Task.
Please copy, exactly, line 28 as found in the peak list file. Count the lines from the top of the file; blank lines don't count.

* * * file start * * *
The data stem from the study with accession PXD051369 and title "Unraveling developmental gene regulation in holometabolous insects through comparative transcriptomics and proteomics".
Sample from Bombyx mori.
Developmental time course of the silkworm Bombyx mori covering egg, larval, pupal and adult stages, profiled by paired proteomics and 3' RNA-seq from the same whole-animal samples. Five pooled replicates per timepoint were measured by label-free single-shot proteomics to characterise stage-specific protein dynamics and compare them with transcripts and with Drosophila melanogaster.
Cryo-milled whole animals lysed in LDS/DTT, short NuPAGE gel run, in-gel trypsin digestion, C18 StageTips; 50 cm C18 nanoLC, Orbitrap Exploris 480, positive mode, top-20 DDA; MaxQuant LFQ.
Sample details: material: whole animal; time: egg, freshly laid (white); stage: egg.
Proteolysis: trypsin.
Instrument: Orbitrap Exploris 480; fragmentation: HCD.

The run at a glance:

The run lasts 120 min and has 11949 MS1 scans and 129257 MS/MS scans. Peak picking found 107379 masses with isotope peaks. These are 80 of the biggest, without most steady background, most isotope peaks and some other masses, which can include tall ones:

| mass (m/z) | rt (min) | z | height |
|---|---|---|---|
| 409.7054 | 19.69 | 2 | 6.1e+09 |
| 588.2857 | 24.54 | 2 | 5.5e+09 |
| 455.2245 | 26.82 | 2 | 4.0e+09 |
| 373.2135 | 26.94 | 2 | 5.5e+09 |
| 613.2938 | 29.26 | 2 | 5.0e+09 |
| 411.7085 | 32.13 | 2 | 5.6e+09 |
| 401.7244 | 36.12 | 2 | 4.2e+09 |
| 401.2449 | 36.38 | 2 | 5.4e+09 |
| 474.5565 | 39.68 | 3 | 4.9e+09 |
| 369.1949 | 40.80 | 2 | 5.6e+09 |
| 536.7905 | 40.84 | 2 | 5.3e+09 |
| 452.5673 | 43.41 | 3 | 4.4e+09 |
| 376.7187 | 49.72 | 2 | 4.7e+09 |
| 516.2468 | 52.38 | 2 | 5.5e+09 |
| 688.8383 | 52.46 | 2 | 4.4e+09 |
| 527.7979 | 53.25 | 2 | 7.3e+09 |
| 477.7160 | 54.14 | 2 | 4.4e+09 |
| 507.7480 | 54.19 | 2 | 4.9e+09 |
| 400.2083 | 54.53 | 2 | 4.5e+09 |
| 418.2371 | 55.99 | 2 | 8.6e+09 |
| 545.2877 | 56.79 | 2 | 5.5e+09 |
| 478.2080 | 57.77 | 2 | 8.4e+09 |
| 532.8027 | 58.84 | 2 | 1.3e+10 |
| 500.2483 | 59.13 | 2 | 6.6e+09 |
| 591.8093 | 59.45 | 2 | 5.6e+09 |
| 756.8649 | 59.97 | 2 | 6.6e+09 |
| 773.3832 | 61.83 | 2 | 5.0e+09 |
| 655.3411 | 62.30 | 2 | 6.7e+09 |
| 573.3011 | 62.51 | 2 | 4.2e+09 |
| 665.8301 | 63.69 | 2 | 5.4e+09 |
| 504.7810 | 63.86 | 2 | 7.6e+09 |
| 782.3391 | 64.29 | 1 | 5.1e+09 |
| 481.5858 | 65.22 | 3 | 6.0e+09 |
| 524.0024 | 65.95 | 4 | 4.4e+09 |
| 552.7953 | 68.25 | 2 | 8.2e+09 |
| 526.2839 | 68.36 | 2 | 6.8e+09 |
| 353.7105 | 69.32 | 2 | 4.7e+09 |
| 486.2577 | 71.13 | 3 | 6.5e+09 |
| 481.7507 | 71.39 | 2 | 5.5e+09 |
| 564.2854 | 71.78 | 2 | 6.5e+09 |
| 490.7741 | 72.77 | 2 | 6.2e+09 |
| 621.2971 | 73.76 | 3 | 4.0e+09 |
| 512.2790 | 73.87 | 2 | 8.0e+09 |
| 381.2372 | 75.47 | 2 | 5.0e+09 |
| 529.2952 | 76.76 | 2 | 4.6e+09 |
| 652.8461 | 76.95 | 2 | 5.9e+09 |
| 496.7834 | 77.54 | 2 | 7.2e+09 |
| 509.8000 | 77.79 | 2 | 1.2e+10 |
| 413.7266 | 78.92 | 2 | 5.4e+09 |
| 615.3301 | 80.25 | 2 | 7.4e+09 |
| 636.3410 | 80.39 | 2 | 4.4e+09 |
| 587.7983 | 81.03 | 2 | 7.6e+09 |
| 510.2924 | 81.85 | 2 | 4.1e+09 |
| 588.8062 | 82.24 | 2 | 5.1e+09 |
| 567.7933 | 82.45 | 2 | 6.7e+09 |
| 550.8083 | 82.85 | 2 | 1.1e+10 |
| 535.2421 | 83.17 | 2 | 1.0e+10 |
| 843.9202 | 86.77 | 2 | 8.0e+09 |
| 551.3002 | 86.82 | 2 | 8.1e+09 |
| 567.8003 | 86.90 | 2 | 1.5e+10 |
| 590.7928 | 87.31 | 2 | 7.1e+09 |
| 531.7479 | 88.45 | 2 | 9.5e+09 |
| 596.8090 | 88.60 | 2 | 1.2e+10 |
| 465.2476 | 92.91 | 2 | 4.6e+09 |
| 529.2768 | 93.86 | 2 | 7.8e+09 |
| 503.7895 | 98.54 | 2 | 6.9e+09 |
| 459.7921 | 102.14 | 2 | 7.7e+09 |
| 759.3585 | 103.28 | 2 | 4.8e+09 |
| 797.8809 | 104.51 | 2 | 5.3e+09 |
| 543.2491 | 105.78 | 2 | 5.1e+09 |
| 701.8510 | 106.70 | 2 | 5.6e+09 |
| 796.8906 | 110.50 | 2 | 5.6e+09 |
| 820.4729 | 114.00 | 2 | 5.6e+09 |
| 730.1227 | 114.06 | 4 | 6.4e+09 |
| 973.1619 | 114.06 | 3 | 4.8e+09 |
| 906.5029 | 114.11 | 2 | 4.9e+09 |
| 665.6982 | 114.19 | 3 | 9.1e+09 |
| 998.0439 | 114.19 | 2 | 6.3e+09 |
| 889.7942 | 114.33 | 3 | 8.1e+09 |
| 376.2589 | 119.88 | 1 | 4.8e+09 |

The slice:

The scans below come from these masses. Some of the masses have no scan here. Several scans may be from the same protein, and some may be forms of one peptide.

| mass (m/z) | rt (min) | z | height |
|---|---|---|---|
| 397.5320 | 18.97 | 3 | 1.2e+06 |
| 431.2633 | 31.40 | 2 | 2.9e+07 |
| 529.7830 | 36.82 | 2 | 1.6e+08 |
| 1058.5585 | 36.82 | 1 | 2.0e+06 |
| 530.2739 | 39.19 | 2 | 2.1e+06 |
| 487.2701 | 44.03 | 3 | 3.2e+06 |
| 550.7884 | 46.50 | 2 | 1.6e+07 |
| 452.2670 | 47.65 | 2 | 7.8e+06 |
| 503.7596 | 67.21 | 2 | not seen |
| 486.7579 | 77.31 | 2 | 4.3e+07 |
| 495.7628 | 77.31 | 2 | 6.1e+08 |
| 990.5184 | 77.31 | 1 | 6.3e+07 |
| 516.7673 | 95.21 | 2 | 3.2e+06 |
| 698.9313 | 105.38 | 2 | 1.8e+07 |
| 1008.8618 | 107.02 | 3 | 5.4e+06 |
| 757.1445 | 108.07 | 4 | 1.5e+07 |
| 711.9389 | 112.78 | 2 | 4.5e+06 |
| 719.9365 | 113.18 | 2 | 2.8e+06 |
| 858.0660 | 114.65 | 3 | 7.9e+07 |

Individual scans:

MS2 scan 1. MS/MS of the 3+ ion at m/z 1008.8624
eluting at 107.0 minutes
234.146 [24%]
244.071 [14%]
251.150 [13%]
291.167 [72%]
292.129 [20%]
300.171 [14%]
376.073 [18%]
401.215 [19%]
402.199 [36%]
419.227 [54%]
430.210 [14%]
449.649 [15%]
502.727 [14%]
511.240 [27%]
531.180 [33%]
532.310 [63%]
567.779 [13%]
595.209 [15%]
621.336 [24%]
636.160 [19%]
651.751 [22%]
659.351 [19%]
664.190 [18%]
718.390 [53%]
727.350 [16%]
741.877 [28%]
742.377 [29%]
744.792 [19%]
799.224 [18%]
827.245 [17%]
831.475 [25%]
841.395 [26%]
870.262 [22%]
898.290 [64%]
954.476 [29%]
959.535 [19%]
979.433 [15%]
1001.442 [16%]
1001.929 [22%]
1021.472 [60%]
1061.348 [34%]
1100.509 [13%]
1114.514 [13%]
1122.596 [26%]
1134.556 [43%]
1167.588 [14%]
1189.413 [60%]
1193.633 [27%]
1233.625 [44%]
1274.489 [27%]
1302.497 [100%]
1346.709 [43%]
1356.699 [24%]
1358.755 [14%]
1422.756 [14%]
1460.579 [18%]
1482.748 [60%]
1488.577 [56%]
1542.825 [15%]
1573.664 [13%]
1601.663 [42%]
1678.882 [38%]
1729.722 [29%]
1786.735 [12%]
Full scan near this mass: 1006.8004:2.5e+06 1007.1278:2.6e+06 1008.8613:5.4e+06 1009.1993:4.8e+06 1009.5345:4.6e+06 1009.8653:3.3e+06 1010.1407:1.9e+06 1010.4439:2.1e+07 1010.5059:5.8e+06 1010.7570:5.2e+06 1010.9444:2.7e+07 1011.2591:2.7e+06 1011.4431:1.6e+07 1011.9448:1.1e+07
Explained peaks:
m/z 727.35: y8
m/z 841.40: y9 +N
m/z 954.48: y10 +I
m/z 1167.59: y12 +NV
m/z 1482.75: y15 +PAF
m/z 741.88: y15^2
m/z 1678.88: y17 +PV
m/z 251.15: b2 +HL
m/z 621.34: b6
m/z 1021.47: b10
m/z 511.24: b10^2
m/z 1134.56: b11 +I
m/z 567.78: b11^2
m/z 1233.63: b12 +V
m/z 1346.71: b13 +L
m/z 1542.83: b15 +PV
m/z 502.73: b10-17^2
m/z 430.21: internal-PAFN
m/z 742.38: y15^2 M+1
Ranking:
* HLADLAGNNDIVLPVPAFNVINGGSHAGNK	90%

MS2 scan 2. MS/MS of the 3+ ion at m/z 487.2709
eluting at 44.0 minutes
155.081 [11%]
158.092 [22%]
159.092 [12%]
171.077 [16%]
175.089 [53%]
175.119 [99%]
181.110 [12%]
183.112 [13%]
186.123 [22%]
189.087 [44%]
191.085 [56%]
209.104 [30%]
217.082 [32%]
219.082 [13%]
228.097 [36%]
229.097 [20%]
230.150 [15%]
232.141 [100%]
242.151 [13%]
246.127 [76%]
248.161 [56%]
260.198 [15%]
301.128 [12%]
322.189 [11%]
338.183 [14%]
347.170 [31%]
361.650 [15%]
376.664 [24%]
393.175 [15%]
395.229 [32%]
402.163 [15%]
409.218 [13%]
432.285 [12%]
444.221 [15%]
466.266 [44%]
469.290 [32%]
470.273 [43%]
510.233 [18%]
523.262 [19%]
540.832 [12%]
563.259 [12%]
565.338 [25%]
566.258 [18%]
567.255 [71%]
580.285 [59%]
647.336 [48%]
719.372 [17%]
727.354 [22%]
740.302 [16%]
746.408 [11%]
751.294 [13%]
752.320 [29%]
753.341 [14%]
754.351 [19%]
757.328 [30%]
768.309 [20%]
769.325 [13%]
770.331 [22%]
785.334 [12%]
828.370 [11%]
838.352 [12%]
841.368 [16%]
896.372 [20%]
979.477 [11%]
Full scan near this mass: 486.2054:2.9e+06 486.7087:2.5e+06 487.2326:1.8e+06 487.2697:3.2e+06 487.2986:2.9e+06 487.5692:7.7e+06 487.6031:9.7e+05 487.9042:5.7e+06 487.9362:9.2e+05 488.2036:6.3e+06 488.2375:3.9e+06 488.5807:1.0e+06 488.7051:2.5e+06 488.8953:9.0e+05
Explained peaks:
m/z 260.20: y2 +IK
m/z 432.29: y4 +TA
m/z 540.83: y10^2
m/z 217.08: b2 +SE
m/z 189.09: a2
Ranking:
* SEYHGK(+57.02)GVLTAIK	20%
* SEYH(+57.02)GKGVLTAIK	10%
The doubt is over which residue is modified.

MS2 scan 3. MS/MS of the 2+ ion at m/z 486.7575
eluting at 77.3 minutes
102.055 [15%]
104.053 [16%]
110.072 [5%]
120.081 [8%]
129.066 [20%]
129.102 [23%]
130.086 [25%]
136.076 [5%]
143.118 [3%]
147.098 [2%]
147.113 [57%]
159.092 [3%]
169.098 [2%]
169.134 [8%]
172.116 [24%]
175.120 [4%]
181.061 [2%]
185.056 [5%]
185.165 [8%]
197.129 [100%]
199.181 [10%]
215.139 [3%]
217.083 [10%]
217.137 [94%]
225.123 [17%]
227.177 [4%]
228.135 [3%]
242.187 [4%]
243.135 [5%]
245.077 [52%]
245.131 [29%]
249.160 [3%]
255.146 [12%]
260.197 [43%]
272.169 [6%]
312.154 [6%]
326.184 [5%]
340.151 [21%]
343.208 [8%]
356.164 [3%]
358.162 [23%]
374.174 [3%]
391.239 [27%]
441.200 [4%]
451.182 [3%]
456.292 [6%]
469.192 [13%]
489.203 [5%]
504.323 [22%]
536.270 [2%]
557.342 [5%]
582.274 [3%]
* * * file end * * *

| 477.7160 | 54.14 | 2 | 4.4e+09 |